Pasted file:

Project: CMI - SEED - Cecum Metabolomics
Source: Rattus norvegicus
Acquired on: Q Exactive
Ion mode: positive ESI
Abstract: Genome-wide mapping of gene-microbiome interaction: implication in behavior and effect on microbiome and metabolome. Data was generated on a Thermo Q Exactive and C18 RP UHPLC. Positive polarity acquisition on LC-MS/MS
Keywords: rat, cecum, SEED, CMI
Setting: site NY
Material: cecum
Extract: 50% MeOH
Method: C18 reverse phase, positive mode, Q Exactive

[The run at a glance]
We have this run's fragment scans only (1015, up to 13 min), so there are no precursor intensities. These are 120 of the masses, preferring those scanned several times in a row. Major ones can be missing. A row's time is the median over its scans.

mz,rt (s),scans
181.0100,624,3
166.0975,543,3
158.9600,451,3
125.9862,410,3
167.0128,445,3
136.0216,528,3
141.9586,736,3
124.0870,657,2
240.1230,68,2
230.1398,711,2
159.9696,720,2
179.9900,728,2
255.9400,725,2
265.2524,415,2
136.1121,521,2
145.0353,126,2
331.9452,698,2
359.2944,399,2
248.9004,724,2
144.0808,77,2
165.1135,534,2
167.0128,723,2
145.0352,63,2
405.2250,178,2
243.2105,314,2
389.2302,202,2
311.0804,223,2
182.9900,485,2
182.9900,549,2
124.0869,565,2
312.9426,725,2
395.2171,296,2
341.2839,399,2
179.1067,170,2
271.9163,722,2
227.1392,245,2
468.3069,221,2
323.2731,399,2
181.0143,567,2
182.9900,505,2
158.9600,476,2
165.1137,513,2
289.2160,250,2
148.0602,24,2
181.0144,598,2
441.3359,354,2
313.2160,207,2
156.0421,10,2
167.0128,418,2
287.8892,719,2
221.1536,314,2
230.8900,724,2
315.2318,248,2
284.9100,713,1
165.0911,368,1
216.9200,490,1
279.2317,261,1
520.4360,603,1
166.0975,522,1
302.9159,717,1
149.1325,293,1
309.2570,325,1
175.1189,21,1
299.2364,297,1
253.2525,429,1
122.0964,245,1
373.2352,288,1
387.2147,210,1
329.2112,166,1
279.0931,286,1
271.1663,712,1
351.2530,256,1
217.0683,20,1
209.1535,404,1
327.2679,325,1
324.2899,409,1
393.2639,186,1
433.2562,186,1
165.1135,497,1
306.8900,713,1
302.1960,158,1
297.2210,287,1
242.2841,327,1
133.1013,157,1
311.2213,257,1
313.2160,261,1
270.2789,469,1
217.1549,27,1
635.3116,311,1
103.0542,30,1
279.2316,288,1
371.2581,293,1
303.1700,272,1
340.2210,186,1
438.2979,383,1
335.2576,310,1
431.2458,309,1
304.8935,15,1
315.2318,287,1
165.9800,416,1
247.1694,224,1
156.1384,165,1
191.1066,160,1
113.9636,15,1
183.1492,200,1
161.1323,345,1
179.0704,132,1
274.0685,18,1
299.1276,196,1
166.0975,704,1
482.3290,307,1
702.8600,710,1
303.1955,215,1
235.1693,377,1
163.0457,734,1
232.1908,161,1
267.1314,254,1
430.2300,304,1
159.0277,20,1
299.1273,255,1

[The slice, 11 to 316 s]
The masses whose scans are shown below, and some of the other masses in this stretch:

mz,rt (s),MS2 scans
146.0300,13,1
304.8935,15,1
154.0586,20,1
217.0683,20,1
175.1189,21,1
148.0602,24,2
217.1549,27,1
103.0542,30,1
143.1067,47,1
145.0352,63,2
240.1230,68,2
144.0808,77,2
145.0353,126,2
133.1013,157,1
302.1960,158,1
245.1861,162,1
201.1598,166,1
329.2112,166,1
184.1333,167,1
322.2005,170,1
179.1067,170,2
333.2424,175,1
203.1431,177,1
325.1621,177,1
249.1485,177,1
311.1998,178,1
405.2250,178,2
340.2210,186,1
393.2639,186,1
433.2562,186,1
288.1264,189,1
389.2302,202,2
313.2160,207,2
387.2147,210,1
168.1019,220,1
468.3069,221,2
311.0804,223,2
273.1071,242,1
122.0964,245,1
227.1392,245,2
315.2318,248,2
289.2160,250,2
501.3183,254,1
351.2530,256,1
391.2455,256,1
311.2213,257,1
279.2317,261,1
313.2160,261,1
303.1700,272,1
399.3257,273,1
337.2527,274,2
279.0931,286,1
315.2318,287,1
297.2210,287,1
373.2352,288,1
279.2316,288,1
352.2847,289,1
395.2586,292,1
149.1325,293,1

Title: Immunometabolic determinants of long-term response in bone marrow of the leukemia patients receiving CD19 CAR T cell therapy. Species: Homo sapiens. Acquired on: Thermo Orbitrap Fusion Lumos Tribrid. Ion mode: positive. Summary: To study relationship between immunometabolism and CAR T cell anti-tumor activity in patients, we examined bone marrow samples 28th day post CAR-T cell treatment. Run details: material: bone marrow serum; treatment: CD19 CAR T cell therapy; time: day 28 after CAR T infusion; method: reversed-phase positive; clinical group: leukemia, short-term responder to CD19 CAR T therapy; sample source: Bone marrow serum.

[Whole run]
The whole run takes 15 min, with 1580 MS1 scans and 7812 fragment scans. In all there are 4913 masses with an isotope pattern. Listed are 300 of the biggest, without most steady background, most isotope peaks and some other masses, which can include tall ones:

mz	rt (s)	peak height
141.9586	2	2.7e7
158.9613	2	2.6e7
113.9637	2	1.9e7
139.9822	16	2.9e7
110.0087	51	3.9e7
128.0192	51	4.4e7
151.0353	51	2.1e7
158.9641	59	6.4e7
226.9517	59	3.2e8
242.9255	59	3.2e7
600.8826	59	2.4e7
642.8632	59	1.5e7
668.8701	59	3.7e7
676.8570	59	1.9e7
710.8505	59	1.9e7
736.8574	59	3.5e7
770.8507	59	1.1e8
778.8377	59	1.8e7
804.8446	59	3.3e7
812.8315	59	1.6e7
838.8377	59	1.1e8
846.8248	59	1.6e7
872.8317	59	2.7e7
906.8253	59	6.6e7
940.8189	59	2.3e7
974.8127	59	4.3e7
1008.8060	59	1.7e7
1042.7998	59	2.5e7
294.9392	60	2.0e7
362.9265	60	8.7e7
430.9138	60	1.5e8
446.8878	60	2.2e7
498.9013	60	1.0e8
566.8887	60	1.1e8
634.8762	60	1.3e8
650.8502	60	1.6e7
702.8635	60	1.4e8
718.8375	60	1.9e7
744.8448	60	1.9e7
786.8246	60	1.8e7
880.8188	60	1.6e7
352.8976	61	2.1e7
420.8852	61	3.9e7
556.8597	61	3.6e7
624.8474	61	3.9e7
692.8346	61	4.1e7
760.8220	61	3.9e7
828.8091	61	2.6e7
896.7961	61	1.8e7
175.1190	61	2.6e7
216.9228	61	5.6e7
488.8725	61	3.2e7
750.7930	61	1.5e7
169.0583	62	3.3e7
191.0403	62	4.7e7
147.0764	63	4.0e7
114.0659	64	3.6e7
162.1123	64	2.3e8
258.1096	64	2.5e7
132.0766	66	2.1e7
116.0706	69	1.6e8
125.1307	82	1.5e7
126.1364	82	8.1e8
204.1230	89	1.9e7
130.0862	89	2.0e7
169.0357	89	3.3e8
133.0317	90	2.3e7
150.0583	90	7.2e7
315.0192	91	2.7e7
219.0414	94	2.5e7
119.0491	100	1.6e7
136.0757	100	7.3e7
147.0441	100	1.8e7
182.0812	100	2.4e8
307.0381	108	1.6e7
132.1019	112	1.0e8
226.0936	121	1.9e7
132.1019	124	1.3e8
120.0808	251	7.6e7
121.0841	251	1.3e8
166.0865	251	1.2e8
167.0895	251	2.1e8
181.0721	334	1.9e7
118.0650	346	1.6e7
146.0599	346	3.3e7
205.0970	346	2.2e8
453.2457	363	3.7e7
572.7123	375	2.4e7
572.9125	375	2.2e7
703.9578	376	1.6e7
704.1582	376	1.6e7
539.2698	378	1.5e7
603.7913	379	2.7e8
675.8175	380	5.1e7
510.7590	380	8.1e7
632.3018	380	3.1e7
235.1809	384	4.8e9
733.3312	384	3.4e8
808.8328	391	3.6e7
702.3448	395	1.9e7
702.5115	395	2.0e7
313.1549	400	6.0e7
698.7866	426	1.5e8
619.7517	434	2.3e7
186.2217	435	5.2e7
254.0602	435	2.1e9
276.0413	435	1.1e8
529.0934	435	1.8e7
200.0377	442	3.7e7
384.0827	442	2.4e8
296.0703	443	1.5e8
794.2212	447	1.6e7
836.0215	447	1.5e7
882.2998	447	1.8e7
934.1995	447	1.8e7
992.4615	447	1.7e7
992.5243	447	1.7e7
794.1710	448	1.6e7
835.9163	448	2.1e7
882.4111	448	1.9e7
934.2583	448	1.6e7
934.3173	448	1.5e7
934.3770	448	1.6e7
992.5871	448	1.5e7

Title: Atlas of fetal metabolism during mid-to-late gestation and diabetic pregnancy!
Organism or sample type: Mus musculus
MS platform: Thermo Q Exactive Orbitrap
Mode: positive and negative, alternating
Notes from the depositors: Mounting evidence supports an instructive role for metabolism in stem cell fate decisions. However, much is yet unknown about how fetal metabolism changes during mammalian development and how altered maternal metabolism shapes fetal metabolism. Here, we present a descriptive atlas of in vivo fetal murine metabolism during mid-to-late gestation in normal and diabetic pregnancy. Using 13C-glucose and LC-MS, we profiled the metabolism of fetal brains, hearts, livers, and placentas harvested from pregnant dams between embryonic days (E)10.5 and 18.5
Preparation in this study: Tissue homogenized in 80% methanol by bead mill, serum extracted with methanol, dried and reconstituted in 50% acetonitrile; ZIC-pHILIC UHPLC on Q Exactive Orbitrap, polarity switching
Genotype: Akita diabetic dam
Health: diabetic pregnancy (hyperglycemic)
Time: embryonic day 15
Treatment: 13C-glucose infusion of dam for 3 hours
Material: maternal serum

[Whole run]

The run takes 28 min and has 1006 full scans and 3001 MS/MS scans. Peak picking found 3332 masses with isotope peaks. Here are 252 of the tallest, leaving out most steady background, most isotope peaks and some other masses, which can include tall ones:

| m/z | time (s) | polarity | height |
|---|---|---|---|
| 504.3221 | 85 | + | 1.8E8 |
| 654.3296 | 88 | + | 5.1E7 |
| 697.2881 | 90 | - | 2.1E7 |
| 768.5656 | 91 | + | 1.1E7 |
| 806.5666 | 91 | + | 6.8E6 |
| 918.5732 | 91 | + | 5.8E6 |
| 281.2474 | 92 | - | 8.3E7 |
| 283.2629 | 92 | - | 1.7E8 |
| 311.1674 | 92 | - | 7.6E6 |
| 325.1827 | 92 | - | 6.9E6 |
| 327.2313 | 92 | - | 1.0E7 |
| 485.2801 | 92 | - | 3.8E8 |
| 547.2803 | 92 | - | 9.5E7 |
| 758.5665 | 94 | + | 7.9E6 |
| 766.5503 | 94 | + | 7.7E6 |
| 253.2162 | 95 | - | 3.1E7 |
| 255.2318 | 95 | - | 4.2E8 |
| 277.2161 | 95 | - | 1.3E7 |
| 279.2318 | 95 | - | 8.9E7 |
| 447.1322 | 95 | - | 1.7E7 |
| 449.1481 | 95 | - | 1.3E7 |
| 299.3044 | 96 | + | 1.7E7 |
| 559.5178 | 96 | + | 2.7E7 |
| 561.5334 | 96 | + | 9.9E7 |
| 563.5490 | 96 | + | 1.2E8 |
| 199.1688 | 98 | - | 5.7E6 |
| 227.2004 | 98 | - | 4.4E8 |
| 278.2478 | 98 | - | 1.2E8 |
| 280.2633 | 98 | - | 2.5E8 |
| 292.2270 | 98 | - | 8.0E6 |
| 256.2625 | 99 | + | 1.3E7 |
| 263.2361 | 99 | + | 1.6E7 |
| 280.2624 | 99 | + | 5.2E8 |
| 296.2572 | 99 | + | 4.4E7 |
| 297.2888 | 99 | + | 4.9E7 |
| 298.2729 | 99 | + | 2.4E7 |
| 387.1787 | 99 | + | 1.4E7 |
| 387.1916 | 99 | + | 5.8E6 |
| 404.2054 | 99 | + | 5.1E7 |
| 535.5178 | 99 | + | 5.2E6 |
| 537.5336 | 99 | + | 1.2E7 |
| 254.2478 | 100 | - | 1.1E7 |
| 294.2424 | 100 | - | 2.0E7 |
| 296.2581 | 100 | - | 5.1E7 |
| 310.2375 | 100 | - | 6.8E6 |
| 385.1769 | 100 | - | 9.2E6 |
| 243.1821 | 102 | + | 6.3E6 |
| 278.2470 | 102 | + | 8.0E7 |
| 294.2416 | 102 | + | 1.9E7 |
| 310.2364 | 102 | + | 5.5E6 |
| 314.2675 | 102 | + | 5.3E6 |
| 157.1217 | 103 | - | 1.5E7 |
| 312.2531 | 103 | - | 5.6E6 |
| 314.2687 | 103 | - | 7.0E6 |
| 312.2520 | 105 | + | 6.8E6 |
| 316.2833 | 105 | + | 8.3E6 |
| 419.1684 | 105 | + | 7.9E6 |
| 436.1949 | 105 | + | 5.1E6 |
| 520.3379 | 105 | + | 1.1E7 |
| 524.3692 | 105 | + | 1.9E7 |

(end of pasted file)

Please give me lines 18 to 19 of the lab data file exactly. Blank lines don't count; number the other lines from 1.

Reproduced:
167.0128,445,3
136.0216,528,3